The steep descent off the mountain was fast and furious and I was glad that the Scott Supertrac RC where keeping me upright on the dry rock trail. I left the next checkpoint ahead of Andrea with my new four-legged friend, and it felt like I opened up a gap as the route followed a wide snaking track through some vineyards.  Every so often my four-legged friend would look up at me and appear to smile, such a difference to our grumpy beagle Sherlock. As we neared the Fairy Chimneys where Jen and I had ran to the previous day, I felt my legs go heavy and my pace slowed down. I panicked that I was blowing up and that at only half way had I over cooked it. Andrea caught me and quickly went past me and then my four legged friend decided to call it a day and stopped at the Fairy Chimneys to see if any of the tourists would offer him some treats.

marcus scotney cappadocia ultra marathon success | montane

I stuffed some cliff Bars down me and my pace started to pick up as I entered the outskirts of Urgup, where I knew Jen would be heading down the road to the finish and I was to head off out for another loop. I soon arrived at the next checkpoint which had our dropbags, as I arrived I was told I was in 2nd place which I couldn’t believe I was sure there were more runners ahead! I quickly grabbed the Mountain Fuel Jellies out of my dropbag and a soft flask filled with Mountain Fuel and headed out of the checkpoint.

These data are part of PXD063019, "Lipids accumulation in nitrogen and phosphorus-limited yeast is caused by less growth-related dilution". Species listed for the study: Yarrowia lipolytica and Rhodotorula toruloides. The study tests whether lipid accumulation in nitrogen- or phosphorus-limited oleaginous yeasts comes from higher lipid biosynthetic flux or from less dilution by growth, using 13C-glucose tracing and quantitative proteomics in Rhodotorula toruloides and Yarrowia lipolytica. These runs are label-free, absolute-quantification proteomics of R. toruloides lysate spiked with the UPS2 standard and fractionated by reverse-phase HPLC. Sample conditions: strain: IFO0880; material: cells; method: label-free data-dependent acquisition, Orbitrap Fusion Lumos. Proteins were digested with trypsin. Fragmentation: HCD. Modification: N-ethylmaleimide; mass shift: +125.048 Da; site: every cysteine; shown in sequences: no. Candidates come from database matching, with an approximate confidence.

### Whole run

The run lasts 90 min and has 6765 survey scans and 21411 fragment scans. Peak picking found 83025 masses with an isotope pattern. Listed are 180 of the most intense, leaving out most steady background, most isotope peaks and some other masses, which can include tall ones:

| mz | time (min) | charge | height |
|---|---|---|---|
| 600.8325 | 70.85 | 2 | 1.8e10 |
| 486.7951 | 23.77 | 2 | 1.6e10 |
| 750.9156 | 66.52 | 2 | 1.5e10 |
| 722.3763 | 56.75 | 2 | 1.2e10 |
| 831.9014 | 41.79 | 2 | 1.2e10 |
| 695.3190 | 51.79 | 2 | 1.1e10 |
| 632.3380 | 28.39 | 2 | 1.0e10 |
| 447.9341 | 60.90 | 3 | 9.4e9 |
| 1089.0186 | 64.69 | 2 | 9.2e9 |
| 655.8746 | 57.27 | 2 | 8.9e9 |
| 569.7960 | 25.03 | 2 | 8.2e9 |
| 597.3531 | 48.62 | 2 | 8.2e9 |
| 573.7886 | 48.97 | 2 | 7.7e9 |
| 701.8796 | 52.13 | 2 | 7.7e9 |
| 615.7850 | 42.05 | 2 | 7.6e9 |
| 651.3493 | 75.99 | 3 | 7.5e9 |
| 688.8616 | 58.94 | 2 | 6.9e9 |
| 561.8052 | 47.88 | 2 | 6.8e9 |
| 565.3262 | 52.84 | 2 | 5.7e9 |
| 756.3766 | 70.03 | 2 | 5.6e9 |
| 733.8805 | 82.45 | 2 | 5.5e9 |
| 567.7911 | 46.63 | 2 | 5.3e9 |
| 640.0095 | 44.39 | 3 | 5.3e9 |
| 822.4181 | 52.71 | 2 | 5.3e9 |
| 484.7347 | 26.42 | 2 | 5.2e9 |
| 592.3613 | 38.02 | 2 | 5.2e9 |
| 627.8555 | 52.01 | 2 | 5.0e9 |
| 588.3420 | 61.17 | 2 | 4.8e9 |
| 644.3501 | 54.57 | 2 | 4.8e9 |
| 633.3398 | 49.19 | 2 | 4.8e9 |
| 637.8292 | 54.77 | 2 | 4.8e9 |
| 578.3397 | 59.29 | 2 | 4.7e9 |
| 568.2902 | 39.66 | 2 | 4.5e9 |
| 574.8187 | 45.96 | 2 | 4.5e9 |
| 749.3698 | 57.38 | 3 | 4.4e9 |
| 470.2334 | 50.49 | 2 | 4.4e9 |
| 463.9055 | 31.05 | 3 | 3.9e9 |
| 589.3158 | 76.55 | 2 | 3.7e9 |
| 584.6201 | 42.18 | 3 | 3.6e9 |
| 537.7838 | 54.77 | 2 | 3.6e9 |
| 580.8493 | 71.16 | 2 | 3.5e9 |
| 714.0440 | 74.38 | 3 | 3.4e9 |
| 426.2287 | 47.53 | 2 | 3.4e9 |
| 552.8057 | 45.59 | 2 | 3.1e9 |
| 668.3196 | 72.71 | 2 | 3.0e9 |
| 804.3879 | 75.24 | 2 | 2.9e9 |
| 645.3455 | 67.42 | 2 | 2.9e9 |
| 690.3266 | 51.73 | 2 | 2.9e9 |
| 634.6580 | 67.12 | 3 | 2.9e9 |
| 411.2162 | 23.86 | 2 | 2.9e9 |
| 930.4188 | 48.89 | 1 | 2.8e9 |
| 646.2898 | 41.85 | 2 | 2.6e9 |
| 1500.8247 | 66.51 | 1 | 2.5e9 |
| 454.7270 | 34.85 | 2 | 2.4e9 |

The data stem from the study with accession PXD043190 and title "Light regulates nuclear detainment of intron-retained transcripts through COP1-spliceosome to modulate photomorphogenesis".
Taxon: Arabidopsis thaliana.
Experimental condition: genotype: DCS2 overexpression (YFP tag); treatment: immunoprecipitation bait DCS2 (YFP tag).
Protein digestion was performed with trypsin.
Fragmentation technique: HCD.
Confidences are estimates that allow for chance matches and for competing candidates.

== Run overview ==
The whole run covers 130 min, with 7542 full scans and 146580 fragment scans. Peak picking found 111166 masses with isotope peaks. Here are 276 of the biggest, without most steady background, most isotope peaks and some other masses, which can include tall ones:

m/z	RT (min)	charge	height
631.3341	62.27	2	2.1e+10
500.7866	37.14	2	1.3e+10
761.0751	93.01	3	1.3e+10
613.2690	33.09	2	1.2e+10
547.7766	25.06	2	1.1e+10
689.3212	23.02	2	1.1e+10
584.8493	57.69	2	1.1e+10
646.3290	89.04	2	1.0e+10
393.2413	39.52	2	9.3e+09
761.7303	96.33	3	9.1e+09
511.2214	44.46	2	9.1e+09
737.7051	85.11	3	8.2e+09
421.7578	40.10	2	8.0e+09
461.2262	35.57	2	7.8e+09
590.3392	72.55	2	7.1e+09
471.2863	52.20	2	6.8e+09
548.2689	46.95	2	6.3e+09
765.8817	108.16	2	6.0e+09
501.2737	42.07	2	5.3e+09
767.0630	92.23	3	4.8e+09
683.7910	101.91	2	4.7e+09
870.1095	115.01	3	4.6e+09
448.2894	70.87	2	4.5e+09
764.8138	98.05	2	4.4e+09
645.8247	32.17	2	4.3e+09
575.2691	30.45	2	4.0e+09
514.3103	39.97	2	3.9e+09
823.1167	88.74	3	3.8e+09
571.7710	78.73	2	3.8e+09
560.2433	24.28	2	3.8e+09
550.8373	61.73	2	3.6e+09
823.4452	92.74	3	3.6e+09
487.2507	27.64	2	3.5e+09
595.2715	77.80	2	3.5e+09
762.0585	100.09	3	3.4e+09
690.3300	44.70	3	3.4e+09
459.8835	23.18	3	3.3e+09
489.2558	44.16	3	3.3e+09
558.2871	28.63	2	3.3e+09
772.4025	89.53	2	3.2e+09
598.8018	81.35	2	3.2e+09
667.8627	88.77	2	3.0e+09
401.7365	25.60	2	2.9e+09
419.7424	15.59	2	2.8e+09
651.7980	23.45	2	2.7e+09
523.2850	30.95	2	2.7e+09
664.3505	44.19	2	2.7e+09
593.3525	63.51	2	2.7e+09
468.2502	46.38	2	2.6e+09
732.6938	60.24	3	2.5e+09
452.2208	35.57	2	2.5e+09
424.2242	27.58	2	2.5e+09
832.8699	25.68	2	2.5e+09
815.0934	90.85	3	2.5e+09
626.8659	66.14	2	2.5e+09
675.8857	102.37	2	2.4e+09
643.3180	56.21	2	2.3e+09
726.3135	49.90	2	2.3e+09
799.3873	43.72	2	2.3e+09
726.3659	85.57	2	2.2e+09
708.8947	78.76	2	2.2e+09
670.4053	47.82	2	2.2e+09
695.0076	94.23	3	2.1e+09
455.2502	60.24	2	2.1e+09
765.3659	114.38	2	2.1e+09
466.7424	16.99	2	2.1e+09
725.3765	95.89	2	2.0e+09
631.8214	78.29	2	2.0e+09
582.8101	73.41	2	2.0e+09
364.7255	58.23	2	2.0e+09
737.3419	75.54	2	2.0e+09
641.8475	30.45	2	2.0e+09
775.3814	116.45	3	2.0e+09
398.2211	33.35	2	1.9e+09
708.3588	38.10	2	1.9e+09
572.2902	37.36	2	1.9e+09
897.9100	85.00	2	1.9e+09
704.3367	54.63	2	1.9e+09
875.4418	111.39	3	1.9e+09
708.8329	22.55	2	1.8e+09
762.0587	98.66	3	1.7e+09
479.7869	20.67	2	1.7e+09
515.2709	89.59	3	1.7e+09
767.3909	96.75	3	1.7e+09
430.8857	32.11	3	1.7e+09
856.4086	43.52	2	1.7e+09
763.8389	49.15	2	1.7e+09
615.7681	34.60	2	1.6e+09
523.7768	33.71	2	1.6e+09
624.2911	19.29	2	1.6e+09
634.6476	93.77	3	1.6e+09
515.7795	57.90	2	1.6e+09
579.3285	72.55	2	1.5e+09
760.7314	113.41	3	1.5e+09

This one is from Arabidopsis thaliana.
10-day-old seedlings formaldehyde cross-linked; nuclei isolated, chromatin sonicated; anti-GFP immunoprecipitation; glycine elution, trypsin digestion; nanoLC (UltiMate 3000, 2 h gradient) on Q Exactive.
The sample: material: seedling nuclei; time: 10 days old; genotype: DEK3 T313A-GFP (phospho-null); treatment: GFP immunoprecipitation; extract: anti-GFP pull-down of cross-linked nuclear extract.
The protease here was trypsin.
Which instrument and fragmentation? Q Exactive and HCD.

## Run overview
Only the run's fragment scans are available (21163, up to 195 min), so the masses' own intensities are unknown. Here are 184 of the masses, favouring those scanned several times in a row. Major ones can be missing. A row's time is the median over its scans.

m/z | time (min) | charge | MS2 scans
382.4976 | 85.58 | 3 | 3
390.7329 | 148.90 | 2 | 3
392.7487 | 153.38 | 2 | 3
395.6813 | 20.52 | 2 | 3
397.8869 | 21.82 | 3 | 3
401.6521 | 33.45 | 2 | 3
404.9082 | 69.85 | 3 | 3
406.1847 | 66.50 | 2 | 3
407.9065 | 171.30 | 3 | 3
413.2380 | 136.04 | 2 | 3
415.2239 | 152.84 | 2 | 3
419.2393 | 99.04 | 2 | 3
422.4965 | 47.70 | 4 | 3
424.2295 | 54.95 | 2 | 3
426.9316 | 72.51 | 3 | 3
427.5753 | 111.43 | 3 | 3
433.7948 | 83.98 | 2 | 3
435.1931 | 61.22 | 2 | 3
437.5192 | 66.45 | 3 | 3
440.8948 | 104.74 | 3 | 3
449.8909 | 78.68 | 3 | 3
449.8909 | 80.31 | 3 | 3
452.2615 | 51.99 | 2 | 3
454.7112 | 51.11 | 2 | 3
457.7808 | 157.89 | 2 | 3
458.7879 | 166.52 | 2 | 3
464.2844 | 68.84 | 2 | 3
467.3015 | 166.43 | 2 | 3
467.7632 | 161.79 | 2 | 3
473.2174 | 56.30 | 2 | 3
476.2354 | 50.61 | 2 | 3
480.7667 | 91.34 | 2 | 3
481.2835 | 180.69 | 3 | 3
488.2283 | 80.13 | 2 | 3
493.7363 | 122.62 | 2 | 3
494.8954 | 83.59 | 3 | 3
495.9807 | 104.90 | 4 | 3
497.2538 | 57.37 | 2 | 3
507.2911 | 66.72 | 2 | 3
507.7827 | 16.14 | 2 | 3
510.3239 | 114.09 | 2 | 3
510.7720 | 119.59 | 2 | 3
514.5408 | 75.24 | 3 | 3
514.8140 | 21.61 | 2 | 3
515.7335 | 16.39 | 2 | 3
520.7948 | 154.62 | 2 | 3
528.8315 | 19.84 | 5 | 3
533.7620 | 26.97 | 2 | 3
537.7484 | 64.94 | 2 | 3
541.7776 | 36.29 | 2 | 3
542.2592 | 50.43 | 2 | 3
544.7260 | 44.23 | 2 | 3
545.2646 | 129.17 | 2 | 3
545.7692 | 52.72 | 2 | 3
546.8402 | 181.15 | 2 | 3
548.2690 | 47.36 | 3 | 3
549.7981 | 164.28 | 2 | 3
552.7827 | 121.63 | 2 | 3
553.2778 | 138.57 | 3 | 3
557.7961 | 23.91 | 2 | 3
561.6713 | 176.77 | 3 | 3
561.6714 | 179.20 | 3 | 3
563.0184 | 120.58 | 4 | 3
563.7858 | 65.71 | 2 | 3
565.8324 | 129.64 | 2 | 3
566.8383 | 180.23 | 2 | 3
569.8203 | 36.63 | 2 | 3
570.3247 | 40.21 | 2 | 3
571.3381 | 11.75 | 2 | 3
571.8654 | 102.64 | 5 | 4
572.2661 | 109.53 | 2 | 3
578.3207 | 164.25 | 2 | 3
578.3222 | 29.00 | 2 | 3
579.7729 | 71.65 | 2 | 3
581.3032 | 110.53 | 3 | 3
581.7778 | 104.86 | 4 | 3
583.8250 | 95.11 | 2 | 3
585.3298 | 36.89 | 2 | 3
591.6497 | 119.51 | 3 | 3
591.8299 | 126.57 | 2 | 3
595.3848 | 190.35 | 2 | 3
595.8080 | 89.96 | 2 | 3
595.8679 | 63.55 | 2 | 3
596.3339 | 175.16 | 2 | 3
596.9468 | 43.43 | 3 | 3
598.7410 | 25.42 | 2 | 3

Andrea was only a couple of minutes ahead.  Could I catch him up?

The second part of the course was very different to the first half, the route headed south from Urgup and down a wide winding farm tracks, and as the afternoon sun bore down on me as I felt exposed on the dry arid tracks without any shelter from the glare of the sun. At one point the trail went up what felt like a limestone valley with a shallow wide stream flowing down it, the water was cool on the feet and legs though it was getting harder to try and avoid some of the deeper pools.